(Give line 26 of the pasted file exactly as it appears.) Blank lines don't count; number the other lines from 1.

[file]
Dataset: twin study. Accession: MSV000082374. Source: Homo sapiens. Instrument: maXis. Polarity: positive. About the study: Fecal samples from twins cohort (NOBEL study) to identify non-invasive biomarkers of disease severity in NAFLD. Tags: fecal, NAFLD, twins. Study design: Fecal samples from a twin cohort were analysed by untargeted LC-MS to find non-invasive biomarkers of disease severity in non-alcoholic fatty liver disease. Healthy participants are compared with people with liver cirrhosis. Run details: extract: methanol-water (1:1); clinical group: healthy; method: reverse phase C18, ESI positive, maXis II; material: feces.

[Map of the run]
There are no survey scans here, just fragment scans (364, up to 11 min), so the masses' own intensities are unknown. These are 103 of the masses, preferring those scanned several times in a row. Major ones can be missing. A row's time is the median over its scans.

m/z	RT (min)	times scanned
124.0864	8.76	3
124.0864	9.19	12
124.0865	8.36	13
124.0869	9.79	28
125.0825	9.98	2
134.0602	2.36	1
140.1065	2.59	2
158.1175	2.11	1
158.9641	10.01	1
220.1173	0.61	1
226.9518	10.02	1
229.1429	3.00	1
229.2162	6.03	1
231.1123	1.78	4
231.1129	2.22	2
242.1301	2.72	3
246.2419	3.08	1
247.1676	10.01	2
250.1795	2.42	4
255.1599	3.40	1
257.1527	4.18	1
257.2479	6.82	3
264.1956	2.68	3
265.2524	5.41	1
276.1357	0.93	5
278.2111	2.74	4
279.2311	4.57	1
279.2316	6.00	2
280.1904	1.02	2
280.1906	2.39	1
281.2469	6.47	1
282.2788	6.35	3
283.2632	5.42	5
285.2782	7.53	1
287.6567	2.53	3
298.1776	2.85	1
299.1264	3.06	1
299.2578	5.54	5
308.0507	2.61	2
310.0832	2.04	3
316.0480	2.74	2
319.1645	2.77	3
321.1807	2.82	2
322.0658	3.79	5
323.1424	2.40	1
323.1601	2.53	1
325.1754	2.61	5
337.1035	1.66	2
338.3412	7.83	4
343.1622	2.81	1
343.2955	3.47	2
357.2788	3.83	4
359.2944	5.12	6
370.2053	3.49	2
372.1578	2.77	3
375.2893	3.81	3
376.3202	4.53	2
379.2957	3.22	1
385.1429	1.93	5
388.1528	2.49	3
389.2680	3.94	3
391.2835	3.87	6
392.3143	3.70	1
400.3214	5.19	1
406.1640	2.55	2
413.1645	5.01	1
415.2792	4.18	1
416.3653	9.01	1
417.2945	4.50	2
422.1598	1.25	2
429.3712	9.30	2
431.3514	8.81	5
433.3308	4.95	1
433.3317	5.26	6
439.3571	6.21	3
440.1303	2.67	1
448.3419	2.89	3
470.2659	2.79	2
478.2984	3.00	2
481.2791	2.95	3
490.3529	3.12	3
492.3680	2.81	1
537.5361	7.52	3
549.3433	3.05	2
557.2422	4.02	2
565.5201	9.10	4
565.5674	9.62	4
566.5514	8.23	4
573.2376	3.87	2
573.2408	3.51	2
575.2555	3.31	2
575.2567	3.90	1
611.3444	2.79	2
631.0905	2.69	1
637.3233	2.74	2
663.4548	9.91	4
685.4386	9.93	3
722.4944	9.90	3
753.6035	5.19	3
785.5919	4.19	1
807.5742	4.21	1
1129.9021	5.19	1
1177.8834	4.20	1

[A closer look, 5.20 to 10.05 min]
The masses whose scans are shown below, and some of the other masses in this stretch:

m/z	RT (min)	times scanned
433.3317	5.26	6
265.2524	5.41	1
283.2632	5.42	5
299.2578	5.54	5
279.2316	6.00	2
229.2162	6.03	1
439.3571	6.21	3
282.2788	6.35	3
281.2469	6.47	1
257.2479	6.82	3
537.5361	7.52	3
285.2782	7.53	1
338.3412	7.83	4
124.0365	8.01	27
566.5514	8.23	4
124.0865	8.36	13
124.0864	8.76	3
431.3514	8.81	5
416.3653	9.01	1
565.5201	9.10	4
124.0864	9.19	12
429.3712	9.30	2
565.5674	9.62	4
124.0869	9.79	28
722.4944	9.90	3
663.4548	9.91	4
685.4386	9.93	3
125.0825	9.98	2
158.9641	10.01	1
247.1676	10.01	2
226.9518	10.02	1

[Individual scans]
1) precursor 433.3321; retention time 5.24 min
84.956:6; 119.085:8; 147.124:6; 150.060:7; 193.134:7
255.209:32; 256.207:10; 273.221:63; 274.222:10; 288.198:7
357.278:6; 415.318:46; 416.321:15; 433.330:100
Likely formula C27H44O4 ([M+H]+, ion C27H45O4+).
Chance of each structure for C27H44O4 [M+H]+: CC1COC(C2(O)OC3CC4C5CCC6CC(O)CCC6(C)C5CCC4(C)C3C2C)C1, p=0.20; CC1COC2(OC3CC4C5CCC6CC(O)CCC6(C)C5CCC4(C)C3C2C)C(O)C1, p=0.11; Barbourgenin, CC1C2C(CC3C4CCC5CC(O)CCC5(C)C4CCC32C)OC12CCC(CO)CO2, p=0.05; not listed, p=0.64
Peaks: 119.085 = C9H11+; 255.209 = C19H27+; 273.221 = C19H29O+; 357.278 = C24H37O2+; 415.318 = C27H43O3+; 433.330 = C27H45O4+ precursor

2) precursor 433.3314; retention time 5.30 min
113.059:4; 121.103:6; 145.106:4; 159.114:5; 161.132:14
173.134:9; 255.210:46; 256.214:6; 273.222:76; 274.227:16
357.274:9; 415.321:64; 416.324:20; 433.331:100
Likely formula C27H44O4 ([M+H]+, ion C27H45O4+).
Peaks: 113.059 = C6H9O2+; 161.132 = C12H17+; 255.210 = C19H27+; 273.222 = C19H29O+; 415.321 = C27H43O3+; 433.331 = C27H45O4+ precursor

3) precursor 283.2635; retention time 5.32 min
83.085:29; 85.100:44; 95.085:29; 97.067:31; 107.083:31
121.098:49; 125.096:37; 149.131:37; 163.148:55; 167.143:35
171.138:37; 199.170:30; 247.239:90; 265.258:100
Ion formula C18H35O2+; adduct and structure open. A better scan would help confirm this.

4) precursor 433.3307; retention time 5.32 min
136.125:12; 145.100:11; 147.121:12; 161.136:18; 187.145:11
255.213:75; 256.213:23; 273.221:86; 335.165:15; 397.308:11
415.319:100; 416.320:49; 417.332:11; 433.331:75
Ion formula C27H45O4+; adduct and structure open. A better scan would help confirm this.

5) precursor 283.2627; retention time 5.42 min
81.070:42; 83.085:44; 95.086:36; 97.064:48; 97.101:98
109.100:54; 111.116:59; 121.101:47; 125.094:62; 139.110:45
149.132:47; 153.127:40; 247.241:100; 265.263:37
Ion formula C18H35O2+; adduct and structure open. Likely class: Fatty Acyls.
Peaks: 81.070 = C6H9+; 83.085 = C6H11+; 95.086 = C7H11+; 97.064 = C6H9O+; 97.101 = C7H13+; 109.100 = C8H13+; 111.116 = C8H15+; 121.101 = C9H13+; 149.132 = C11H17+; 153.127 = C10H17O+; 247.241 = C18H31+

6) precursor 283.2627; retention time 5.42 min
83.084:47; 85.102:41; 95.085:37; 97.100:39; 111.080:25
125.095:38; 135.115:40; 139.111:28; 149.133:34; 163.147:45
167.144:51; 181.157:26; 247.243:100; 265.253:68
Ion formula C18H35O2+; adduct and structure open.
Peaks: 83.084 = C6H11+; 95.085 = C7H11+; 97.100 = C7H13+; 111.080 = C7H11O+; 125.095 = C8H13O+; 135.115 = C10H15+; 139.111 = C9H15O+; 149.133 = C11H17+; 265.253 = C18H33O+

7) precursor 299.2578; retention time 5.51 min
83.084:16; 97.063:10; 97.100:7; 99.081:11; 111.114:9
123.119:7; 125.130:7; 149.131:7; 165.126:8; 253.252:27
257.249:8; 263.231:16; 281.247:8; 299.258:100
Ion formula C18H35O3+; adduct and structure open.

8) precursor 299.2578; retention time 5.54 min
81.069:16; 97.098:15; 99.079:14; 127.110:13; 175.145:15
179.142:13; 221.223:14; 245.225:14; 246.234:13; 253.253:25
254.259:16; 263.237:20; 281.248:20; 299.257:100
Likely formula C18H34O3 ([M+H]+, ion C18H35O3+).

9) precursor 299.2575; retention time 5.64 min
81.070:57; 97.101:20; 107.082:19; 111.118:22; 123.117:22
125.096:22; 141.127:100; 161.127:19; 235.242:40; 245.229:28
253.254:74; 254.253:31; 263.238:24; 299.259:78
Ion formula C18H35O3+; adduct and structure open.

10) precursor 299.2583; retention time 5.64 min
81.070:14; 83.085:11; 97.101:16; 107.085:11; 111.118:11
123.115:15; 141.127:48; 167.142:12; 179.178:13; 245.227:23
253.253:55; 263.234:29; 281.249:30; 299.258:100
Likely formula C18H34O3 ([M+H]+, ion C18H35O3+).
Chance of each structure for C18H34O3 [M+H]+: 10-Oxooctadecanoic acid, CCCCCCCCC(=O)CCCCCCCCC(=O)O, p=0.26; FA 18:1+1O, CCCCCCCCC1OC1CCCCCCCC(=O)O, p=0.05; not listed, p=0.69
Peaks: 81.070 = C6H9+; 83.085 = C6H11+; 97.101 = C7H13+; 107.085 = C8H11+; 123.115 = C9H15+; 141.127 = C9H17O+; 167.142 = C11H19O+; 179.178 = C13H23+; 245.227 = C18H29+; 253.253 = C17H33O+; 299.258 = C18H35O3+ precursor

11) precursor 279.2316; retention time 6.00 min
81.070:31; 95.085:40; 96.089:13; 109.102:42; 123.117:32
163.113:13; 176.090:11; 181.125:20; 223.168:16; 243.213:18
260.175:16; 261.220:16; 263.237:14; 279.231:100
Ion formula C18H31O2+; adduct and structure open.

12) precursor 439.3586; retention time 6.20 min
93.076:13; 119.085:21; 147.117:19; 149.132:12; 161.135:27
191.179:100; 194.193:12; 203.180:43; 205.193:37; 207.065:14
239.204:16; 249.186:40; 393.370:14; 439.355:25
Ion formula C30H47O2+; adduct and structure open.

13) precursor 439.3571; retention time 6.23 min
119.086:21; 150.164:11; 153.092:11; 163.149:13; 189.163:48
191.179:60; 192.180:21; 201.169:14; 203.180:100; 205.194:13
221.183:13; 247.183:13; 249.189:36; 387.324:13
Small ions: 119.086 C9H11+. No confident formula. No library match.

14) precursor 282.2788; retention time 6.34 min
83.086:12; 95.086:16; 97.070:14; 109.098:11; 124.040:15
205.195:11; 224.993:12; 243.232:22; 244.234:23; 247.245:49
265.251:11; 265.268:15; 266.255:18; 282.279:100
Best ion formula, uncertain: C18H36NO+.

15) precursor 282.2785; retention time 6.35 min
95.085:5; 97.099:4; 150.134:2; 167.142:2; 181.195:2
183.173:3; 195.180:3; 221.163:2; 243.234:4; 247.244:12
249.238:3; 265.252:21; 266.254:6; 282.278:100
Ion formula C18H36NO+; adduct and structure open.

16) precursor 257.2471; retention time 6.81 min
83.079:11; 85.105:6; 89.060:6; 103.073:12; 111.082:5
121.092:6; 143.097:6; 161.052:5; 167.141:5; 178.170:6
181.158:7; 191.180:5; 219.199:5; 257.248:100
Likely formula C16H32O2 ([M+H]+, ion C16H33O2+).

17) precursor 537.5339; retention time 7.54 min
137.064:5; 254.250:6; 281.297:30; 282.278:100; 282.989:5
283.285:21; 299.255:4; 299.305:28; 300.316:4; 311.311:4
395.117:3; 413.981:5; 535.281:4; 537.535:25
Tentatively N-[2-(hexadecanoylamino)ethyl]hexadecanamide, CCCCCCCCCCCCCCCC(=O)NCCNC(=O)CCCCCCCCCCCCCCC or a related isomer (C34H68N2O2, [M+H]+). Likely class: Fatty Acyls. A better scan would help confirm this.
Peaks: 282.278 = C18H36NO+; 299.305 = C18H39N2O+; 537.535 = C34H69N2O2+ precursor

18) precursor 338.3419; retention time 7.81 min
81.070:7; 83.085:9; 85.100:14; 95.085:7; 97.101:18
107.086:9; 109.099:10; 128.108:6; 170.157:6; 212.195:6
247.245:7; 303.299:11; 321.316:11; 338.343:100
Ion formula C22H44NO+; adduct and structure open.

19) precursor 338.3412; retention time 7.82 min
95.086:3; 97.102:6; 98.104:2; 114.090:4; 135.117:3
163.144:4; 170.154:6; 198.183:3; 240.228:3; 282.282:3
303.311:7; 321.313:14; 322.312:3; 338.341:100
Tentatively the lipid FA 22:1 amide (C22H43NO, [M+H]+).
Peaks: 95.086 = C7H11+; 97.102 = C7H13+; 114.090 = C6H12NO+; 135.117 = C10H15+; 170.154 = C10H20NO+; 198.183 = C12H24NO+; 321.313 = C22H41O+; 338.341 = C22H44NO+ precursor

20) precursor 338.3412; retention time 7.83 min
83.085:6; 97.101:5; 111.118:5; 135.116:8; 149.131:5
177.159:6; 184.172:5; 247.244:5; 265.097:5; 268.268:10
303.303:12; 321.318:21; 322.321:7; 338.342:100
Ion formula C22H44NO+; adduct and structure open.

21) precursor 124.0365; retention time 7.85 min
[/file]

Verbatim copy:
257.2479	6.82	3